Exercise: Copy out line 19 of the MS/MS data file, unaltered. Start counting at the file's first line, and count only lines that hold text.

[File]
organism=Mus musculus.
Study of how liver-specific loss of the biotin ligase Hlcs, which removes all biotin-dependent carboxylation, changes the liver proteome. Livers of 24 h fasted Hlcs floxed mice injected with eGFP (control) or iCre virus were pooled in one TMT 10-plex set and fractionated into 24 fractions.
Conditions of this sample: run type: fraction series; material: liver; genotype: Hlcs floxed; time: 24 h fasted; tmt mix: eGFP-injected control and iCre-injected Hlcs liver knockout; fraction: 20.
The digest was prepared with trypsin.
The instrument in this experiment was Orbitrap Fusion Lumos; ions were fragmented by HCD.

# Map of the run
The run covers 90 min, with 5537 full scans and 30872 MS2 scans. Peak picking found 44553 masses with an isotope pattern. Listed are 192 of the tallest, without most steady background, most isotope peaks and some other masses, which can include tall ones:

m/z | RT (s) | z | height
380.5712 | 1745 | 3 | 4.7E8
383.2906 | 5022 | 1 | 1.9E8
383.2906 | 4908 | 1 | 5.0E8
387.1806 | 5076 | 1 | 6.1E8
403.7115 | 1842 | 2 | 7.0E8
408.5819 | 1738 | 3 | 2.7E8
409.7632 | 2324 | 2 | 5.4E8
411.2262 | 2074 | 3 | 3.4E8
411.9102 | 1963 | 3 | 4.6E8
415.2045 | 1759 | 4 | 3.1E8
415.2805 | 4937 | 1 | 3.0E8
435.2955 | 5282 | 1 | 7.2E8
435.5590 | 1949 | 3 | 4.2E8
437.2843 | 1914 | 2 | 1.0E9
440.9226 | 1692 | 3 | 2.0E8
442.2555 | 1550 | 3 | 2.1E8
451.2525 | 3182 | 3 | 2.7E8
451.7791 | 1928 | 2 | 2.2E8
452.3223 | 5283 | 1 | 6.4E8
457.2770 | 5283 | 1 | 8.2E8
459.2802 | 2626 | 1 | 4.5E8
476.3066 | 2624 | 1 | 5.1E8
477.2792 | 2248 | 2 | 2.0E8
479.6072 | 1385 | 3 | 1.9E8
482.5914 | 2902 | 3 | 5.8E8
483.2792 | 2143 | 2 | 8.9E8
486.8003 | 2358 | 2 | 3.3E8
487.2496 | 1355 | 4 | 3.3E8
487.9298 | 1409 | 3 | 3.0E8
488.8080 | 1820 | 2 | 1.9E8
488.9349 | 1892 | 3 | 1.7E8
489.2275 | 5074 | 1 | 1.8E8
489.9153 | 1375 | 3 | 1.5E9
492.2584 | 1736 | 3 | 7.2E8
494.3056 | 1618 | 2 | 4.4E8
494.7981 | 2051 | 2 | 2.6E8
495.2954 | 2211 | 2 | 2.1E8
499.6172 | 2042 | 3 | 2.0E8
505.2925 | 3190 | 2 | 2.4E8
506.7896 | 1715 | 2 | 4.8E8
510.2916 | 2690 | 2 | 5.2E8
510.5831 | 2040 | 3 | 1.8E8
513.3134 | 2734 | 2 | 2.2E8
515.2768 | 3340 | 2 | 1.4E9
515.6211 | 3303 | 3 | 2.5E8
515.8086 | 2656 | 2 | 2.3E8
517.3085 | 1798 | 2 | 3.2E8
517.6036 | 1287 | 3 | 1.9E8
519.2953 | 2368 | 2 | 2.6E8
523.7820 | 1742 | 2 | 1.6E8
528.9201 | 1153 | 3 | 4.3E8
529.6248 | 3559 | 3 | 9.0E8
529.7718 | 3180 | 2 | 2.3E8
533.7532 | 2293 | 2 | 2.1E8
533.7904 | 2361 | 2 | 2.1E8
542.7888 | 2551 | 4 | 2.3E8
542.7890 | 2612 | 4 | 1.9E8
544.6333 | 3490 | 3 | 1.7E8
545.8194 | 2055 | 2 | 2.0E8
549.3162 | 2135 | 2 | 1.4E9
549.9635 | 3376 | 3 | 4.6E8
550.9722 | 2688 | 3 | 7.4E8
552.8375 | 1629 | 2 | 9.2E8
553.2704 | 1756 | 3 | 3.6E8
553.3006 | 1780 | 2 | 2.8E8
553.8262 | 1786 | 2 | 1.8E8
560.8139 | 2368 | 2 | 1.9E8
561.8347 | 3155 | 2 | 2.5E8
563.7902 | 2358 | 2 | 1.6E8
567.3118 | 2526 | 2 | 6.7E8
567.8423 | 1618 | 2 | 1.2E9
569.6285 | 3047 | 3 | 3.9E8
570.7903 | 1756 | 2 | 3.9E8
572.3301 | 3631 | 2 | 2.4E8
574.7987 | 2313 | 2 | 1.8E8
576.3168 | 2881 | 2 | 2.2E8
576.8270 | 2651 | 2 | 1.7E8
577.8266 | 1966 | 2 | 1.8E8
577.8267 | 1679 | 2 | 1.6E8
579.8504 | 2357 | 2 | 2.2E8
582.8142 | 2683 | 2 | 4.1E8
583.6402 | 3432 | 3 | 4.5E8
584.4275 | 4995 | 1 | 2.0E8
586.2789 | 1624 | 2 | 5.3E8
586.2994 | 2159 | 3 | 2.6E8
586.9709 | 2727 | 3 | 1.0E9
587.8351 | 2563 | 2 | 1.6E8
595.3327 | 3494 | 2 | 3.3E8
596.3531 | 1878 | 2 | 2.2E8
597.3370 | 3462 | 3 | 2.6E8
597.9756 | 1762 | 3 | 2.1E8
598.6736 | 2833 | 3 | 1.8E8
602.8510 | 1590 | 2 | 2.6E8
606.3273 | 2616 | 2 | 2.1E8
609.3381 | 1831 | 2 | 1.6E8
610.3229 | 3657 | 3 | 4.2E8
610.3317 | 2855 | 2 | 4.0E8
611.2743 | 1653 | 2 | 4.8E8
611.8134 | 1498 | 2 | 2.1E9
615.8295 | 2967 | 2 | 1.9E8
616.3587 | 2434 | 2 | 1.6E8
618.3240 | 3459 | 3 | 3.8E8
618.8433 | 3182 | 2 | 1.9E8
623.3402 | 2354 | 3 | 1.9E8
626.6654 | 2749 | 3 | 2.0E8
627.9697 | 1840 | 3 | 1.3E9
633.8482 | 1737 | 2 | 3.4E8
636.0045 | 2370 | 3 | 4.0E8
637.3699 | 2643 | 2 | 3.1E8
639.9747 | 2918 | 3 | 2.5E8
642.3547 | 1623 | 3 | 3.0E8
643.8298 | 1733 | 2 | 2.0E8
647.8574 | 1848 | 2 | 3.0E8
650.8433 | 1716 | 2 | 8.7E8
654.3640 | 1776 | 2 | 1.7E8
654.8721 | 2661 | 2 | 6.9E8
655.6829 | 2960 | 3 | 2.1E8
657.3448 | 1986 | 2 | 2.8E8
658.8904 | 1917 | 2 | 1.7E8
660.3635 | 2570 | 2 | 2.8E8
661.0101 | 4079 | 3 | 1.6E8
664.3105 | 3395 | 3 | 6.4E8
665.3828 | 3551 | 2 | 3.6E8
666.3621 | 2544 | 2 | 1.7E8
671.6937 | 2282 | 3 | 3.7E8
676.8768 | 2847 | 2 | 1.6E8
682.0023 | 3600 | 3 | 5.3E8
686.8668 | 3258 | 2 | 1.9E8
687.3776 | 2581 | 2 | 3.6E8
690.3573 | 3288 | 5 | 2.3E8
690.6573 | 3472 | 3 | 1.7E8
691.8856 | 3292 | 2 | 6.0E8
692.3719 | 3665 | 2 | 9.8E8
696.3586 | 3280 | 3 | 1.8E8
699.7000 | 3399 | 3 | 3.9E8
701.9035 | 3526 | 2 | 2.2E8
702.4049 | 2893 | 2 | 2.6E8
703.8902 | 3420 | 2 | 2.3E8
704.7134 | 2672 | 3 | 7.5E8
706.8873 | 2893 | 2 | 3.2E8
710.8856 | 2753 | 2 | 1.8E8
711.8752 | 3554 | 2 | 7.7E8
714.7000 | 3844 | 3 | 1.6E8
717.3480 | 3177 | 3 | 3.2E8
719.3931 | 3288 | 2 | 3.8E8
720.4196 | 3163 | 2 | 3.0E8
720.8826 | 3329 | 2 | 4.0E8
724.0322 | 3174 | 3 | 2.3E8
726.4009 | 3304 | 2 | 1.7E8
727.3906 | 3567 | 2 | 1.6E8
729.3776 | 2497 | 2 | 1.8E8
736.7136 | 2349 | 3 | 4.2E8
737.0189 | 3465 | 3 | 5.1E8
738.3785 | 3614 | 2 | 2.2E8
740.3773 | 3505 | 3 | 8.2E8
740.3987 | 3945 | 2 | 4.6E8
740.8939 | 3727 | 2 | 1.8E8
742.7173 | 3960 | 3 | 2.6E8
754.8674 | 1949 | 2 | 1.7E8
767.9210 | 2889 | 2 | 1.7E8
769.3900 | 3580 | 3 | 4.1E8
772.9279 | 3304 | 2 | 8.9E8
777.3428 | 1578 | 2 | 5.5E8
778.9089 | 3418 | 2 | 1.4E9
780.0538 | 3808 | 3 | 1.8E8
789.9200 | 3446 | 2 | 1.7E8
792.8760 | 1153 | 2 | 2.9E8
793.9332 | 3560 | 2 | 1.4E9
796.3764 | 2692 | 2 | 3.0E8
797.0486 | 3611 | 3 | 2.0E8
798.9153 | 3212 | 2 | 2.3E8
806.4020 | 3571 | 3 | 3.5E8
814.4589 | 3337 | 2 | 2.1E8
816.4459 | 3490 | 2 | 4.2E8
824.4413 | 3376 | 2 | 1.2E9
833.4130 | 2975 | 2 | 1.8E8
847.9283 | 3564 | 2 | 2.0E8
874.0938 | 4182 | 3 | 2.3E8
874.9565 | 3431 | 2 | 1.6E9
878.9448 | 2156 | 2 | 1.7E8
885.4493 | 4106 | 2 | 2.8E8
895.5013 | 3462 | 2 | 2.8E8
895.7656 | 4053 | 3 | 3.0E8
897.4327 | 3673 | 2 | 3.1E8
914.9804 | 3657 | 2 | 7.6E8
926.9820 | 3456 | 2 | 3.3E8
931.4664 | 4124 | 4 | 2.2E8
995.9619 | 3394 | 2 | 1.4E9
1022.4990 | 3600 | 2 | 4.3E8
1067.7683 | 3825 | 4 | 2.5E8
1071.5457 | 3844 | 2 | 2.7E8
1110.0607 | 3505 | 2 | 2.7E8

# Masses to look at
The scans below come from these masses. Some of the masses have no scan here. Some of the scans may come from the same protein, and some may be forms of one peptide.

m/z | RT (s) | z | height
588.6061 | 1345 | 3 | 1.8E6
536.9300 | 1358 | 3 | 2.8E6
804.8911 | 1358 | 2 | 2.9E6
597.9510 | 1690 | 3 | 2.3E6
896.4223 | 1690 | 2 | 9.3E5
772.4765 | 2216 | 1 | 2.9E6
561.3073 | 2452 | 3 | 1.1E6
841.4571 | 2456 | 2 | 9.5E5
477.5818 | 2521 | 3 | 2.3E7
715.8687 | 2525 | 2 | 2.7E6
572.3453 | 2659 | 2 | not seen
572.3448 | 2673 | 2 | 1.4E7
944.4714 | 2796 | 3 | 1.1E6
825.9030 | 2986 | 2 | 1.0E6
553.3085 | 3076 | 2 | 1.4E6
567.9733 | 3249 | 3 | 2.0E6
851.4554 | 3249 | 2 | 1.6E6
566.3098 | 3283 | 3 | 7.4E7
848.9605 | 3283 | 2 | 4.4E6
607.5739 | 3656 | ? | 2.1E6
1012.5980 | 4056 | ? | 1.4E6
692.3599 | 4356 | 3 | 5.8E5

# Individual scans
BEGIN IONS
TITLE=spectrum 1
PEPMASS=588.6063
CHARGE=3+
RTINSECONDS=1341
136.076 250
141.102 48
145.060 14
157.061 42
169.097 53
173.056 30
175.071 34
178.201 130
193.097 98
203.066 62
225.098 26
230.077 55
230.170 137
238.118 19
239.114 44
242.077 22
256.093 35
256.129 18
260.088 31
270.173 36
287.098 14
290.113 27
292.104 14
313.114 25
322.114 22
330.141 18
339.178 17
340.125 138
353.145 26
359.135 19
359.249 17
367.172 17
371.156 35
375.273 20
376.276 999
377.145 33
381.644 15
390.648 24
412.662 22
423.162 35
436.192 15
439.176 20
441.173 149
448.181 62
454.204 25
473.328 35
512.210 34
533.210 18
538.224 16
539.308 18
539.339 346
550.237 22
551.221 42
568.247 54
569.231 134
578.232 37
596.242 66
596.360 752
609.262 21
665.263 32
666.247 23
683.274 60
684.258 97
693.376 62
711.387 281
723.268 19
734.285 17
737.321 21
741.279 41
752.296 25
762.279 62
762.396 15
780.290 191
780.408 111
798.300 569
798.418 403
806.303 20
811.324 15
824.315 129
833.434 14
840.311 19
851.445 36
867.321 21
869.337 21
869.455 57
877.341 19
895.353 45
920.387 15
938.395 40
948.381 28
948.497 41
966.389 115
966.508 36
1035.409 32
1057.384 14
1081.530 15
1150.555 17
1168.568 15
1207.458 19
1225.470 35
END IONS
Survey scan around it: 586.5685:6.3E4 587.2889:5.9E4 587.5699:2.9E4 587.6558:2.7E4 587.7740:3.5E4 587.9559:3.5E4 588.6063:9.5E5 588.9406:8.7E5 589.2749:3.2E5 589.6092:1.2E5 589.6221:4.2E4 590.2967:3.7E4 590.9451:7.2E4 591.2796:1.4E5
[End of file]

415.2805 | 4937 | 1 | 3.0E8